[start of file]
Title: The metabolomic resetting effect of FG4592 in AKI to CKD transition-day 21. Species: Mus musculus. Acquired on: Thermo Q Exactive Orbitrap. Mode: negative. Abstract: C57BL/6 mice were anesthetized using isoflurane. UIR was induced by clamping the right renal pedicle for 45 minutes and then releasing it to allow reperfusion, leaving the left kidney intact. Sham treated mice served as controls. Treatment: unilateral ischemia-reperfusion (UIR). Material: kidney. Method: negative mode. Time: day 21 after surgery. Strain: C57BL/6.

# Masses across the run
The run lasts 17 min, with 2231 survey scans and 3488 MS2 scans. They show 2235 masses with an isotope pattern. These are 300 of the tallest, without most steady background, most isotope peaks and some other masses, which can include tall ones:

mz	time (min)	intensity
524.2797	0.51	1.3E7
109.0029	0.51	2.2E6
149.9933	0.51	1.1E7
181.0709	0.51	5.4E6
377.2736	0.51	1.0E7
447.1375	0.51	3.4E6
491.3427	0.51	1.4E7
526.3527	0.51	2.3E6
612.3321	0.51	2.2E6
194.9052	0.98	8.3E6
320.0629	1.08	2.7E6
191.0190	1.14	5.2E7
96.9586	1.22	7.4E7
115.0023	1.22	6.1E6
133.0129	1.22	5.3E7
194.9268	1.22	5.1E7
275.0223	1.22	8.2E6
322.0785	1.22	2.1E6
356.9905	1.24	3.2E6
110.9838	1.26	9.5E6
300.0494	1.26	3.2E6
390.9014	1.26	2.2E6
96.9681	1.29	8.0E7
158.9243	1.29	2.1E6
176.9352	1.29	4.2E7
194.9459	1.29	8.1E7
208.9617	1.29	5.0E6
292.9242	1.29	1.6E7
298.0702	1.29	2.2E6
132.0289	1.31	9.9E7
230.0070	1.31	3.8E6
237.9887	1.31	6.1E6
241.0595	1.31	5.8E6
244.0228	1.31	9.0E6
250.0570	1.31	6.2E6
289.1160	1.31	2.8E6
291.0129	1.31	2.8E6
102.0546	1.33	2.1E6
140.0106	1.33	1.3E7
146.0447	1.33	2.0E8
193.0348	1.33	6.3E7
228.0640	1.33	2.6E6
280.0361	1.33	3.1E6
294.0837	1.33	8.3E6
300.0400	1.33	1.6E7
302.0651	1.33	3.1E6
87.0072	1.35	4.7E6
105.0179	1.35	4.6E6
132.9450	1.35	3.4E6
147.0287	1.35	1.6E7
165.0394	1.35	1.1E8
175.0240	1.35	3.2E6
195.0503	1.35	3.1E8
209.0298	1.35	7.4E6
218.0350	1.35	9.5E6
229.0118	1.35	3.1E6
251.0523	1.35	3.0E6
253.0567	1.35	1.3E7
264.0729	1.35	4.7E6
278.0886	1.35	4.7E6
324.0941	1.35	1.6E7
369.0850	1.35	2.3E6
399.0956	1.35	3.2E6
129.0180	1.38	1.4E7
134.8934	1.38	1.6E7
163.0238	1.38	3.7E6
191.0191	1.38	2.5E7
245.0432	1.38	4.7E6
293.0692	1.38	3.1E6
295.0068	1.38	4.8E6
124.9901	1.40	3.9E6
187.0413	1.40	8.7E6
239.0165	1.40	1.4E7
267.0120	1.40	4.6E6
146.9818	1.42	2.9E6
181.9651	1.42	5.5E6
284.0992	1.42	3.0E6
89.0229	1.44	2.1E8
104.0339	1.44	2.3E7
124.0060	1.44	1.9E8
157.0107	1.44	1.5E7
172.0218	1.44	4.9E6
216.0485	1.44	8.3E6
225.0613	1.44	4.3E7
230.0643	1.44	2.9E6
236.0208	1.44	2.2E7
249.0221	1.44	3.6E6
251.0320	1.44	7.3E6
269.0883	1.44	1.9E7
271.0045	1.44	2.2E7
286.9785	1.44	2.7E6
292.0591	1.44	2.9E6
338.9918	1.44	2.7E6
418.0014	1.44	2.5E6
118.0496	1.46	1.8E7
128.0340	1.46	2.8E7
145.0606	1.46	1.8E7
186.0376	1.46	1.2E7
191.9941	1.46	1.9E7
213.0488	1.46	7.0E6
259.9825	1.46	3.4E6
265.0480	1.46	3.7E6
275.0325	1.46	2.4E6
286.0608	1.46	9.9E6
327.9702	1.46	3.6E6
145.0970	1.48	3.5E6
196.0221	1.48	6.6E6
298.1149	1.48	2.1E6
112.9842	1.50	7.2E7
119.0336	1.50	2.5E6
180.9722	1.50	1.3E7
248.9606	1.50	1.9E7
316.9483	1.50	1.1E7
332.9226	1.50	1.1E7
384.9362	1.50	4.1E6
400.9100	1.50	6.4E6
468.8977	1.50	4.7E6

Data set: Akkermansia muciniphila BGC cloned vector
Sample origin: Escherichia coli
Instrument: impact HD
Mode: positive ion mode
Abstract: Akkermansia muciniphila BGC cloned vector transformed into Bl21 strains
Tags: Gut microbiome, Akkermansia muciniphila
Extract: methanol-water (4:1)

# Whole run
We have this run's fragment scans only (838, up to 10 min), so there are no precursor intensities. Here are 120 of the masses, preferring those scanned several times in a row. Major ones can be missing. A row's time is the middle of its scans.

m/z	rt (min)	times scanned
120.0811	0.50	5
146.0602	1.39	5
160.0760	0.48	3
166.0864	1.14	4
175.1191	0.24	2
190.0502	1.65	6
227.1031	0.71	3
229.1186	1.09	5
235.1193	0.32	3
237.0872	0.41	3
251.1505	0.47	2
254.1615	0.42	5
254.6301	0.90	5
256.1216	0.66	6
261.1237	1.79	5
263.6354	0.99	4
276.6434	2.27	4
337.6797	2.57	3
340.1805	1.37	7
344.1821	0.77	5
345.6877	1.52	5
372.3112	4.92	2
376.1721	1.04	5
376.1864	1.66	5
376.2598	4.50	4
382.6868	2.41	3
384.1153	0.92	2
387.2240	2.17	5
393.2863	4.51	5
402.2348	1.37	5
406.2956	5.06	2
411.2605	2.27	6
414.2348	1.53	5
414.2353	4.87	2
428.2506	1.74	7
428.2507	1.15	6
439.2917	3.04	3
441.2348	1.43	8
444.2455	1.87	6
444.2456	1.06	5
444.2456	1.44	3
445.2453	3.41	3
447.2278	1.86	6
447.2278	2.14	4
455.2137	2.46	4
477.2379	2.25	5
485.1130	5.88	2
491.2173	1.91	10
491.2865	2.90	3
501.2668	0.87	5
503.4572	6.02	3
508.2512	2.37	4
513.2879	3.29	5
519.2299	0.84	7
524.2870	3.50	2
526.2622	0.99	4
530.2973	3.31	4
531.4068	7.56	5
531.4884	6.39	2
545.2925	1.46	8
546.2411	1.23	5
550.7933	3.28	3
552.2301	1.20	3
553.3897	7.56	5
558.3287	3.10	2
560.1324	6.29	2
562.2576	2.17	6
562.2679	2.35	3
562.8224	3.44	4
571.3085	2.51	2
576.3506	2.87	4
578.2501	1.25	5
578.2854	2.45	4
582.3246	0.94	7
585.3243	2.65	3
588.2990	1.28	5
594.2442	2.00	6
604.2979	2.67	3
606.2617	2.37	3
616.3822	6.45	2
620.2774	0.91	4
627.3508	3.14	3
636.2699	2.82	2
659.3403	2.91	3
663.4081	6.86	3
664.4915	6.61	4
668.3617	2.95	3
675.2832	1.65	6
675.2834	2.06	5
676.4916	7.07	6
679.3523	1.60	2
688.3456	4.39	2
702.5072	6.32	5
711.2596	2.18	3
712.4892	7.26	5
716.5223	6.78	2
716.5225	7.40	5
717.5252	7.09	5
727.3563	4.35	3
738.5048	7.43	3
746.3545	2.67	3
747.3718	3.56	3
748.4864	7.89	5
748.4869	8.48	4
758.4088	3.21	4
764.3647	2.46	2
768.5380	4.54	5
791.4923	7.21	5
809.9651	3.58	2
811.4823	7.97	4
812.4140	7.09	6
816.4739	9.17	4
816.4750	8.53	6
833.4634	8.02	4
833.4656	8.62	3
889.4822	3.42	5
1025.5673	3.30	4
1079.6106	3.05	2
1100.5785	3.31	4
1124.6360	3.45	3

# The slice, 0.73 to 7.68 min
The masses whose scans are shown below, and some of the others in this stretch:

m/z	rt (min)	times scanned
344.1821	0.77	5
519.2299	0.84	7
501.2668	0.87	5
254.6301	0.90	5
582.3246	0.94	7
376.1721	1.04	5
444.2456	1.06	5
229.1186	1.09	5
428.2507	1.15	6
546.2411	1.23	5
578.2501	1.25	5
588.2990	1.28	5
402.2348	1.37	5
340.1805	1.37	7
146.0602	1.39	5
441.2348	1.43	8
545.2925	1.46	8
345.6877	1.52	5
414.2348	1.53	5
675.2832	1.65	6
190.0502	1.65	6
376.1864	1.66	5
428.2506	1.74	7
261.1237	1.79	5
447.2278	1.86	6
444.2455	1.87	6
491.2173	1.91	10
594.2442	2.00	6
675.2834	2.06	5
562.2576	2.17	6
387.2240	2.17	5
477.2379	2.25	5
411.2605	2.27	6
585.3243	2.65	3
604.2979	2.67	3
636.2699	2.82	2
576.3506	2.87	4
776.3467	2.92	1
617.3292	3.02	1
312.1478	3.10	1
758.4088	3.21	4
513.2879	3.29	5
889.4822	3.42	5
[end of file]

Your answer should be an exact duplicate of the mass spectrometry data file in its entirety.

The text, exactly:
Title: The metabolomic resetting effect of FG4592 in AKI to CKD transition-day 21. Species: Mus musculus. Acquired on: Thermo Q Exactive Orbitrap. Mode: negative. Abstract: C57BL/6 mice were anesthetized using isoflurane. UIR was induced by clamping the right renal pedicle for 45 minutes and then releasing it to allow reperfusion, leaving the left kidney intact. Sham treated mice served as controls. Treatment: unilateral ischemia-reperfusion (UIR). Material: kidney. Method: negative mode. Time: day 21 after surgery. Strain: C57BL/6.

# Masses across the run
The run lasts 17 min, with 2231 survey scans and 3488 MS2 scans. They show 2235 masses with an isotope pattern. These are 300 of the tallest, without most steady background, most isotope peaks and some other masses, which can include tall ones:

mz	time (min)	intensity
524.2797	0.51	1.3E7
109.0029	0.51	2.2E6
149.9933	0.51	1.1E7
181.0709	0.51	5.4E6
377.2736	0.51	1.0E7
447.1375	0.51	3.4E6
491.3427	0.51	1.4E7
526.3527	0.51	2.3E6
612.3321	0.51	2.2E6
194.9052	0.98	8.3E6
320.0629	1.08	2.7E6
191.0190	1.14	5.2E7
96.9586	1.22	7.4E7
115.0023	1.22	6.1E6
133.0129	1.22	5.3E7
194.9268	1.22	5.1E7
275.0223	1.22	8.2E6
322.0785	1.22	2.1E6
356.9905	1.24	3.2E6
110.9838	1.26	9.5E6
300.0494	1.26	3.2E6
390.9014	1.26	2.2E6
96.9681	1.29	8.0E7
158.9243	1.29	2.1E6
176.9352	1.29	4.2E7
194.9459	1.29	8.1E7
208.9617	1.29	5.0E6
292.9242	1.29	1.6E7
298.0702	1.29	2.2E6
132.0289	1.31	9.9E7
230.0070	1.31	3.8E6
237.9887	1.31	6.1E6
241.0595	1.31	5.8E6
244.0228	1.31	9.0E6
250.0570	1.31	6.2E6
289.1160	1.31	2.8E6
291.0129	1.31	2.8E6
102.0546	1.33	2.1E6
140.0106	1.33	1.3E7
146.0447	1.33	2.0E8
193.0348	1.33	6.3E7
228.0640	1.33	2.6E6
280.0361	1.33	3.1E6
294.0837	1.33	8.3E6
300.0400	1.33	1.6E7
302.0651	1.33	3.1E6
87.0072	1.35	4.7E6
105.0179	1.35	4.6E6
132.9450	1.35	3.4E6
147.0287	1.35	1.6E7
165.0394	1.35	1.1E8
175.0240	1.35	3.2E6
195.0503	1.35	3.1E8
209.0298	1.35	7.4E6
218.0350	1.35	9.5E6
229.0118	1.35	3.1E6
251.0523	1.35	3.0E6
253.0567	1.35	1.3E7
264.0729	1.35	4.7E6
278.0886	1.35	4.7E6
324.0941	1.35	1.6E7
369.0850	1.35	2.3E6
399.0956	1.35	3.2E6
129.0180	1.38	1.4E7
134.8934	1.38	1.6E7
163.0238	1.38	3.7E6
191.0191	1.38	2.5E7
245.0432	1.38	4.7E6
293.0692	1.38	3.1E6
295.0068	1.38	4.8E6
124.9901	1.40	3.9E6
187.0413	1.40	8.7E6
239.0165	1.40	1.4E7
267.0120	1.40	4.6E6
146.9818	1.42	2.9E6
181.9651	1.42	5.5E6
284.0992	1.42	3.0E6
89.0229	1.44	2.1E8
104.0339	1.44	2.3E7
124.0060	1.44	1.9E8
157.0107	1.44	1.5E7
172.0218	1.44	4.9E6
216.0485	1.44	8.3E6
225.0613	1.44	4.3E7
230.0643	1.44	2.9E6
236.0208	1.44	2.2E7
249.0221	1.44	3.6E6
251.0320	1.44	7.3E6
269.0883	1.44	1.9E7
271.0045	1.44	2.2E7
286.9785	1.44	2.7E6
292.0591	1.44	2.9E6
338.9918	1.44	2.7E6
418.0014	1.44	2.5E6
118.0496	1.46	1.8E7
128.0340	1.46	2.8E7
145.0606	1.46	1.8E7
186.0376	1.46	1.2E7
191.9941	1.46	1.9E7
213.0488	1.46	7.0E6
259.9825	1.46	3.4E6
265.0480	1.46	3.7E6
275.0325	1.46	2.4E6
286.0608	1.46	9.9E6
327.9702	1.46	3.6E6
145.0970	1.48	3.5E6
196.0221	1.48	6.6E6
298.1149	1.48	2.1E6
112.9842	1.50	7.2E7
119.0336	1.50	2.5E6
180.9722	1.50	1.3E7
248.9606	1.50	1.9E7
316.9483	1.50	1.1E7
332.9226	1.50	1.1E7
384.9362	1.50	4.1E6
400.9100	1.50	6.4E6
468.8977	1.50	4.7E6

Data set: Akkermansia muciniphila BGC cloned vector
Sample origin: Escherichia coli
Instrument: impact HD
Mode: positive ion mode
Abstract: Akkermansia muciniphila BGC cloned vector transformed into Bl21 strains
Tags: Gut microbiome, Akkermansia muciniphila
Extract: methanol-water (4:1)

# Whole run
We have this run's fragment scans only (838, up to 10 min), so there are no precursor intensities. Here are 120 of the masses, preferring those scanned several times in a row. Major ones can be missing. A row's time is the middle of its scans.

m/z	rt (min)	times scanned
120.0811	0.50	5
146.0602	1.39	5
160.0760	0.48	3
166.0864	1.14	4
175.1191	0.24	2
190.0502	1.65	6
227.1031	0.71	3
229.1186	1.09	5
235.1193	0.32	3
237.0872	0.41	3
251.1505	0.47	2
254.1615	0.42	5
254.6301	0.90	5
256.1216	0.66	6
261.1237	1.79	5
263.6354	0.99	4
276.6434	2.27	4
337.6797	2.57	3
340.1805	1.37	7
344.1821	0.77	5
345.6877	1.52	5
372.3112	4.92	2
376.1721	1.04	5
376.1864	1.66	5
376.2598	4.50	4
382.6868	2.41	3
384.1153	0.92	2
387.2240	2.17	5
393.2863	4.51	5
402.2348	1.37	5
406.2956	5.06	2
411.2605	2.27	6
414.2348	1.53	5
414.2353	4.87	2
428.2506	1.74	7
428.2507	1.15	6
439.2917	3.04	3
441.2348	1.43	8
444.2455	1.87	6
444.2456	1.06	5
444.2456	1.44	3
445.2453	3.41	3
447.2278	1.86	6
447.2278	2.14	4
455.2137	2.46	4
477.2379	2.25	5
485.1130	5.88	2
491.2173	1.91	10
491.2865	2.90	3
501.2668	0.87	5
503.4572	6.02	3
508.2512	2.37	4
513.2879	3.29	5
519.2299	0.84	7
524.2870	3.50	2
526.2622	0.99	4
530.2973	3.31	4
531.4068	7.56	5
531.4884	6.39	2
545.2925	1.46	8
546.2411	1.23	5
550.7933	3.28	3
552.2301	1.20	3
553.3897	7.56	5
558.3287	3.10	2
560.1324	6.29	2
562.2576	2.17	6
562.2679	2.35	3
562.8224	3.44	4
571.3085	2.51	2
576.3506	2.87	4
578.2501	1.25	5
578.2854	2.45	4
582.3246	0.94	7
585.3243	2.65	3
588.2990	1.28	5
594.2442	2.00	6
604.2979	2.67	3
606.2617	2.37	3
616.3822	6.45	2
620.2774	0.91	4
627.3508	3.14	3
636.2699	2.82	2
659.3403	2.91	3
663.4081	6.86	3
664.4915	6.61	4
668.3617	2.95	3
675.2832	1.65	6
675.2834	2.06	5
676.4916	7.07	6
679.3523	1.60	2
688.3456	4.39	2
702.5072	6.32	5
711.2596	2.18	3
712.4892	7.26	5
716.5223	6.78	2
716.5225	7.40	5
717.5252	7.09	5
727.3563	4.35	3
738.5048	7.43	3
746.3545	2.67	3
747.3718	3.56	3
748.4864	7.89	5
748.4869	8.48	4
758.4088	3.21	4
764.3647	2.46	2
768.5380	4.54	5
791.4923	7.21	5
809.9651	3.58	2
811.4823	7.97	4
812.4140	7.09	6
816.4739	9.17	4
816.4750	8.53	6
833.4634	8.02	4
833.4656	8.62	3
889.4822	3.42	5
1025.5673	3.30	4
1079.6106	3.05	2
1100.5785	3.31	4
1124.6360	3.45	3

# The slice, 0.73 to 7.68 min
The masses whose scans are shown below, and some of the others in this stretch:

m/z	rt (min)	times scanned
344.1821	0.77	5
519.2299	0.84	7
501.2668	0.87	5
254.6301	0.90	5
582.3246	0.94	7
376.1721	1.04	5
444.2456	1.06	5
229.1186	1.09	5
428.2507	1.15	6
546.2411	1.23	5
578.2501	1.25	5
588.2990	1.28	5
402.2348	1.37	5
340.1805	1.37	7
146.0602	1.39	5
441.2348	1.43	8
545.2925	1.46	8
345.6877	1.52	5
414.2348	1.53	5
675.2832	1.65	6
190.0502	1.65	6
376.1864	1.66	5
428.2506	1.74	7
261.1237	1.79	5
447.2278	1.86	6
444.2455	1.87	6
491.2173	1.91	10
594.2442	2.00	6
675.2834	2.06	5
562.2576	2.17	6
387.2240	2.17	5
477.2379	2.25	5
411.2605	2.27	6
585.3243	2.65	3
604.2979	2.67	3
636.2699	2.82	2
576.3506	2.87	4
776.3467	2.92	1
617.3292	3.02	1
312.1478	3.10	1
758.4088	3.21	4
513.2879	3.29	5
889.4822	3.42	5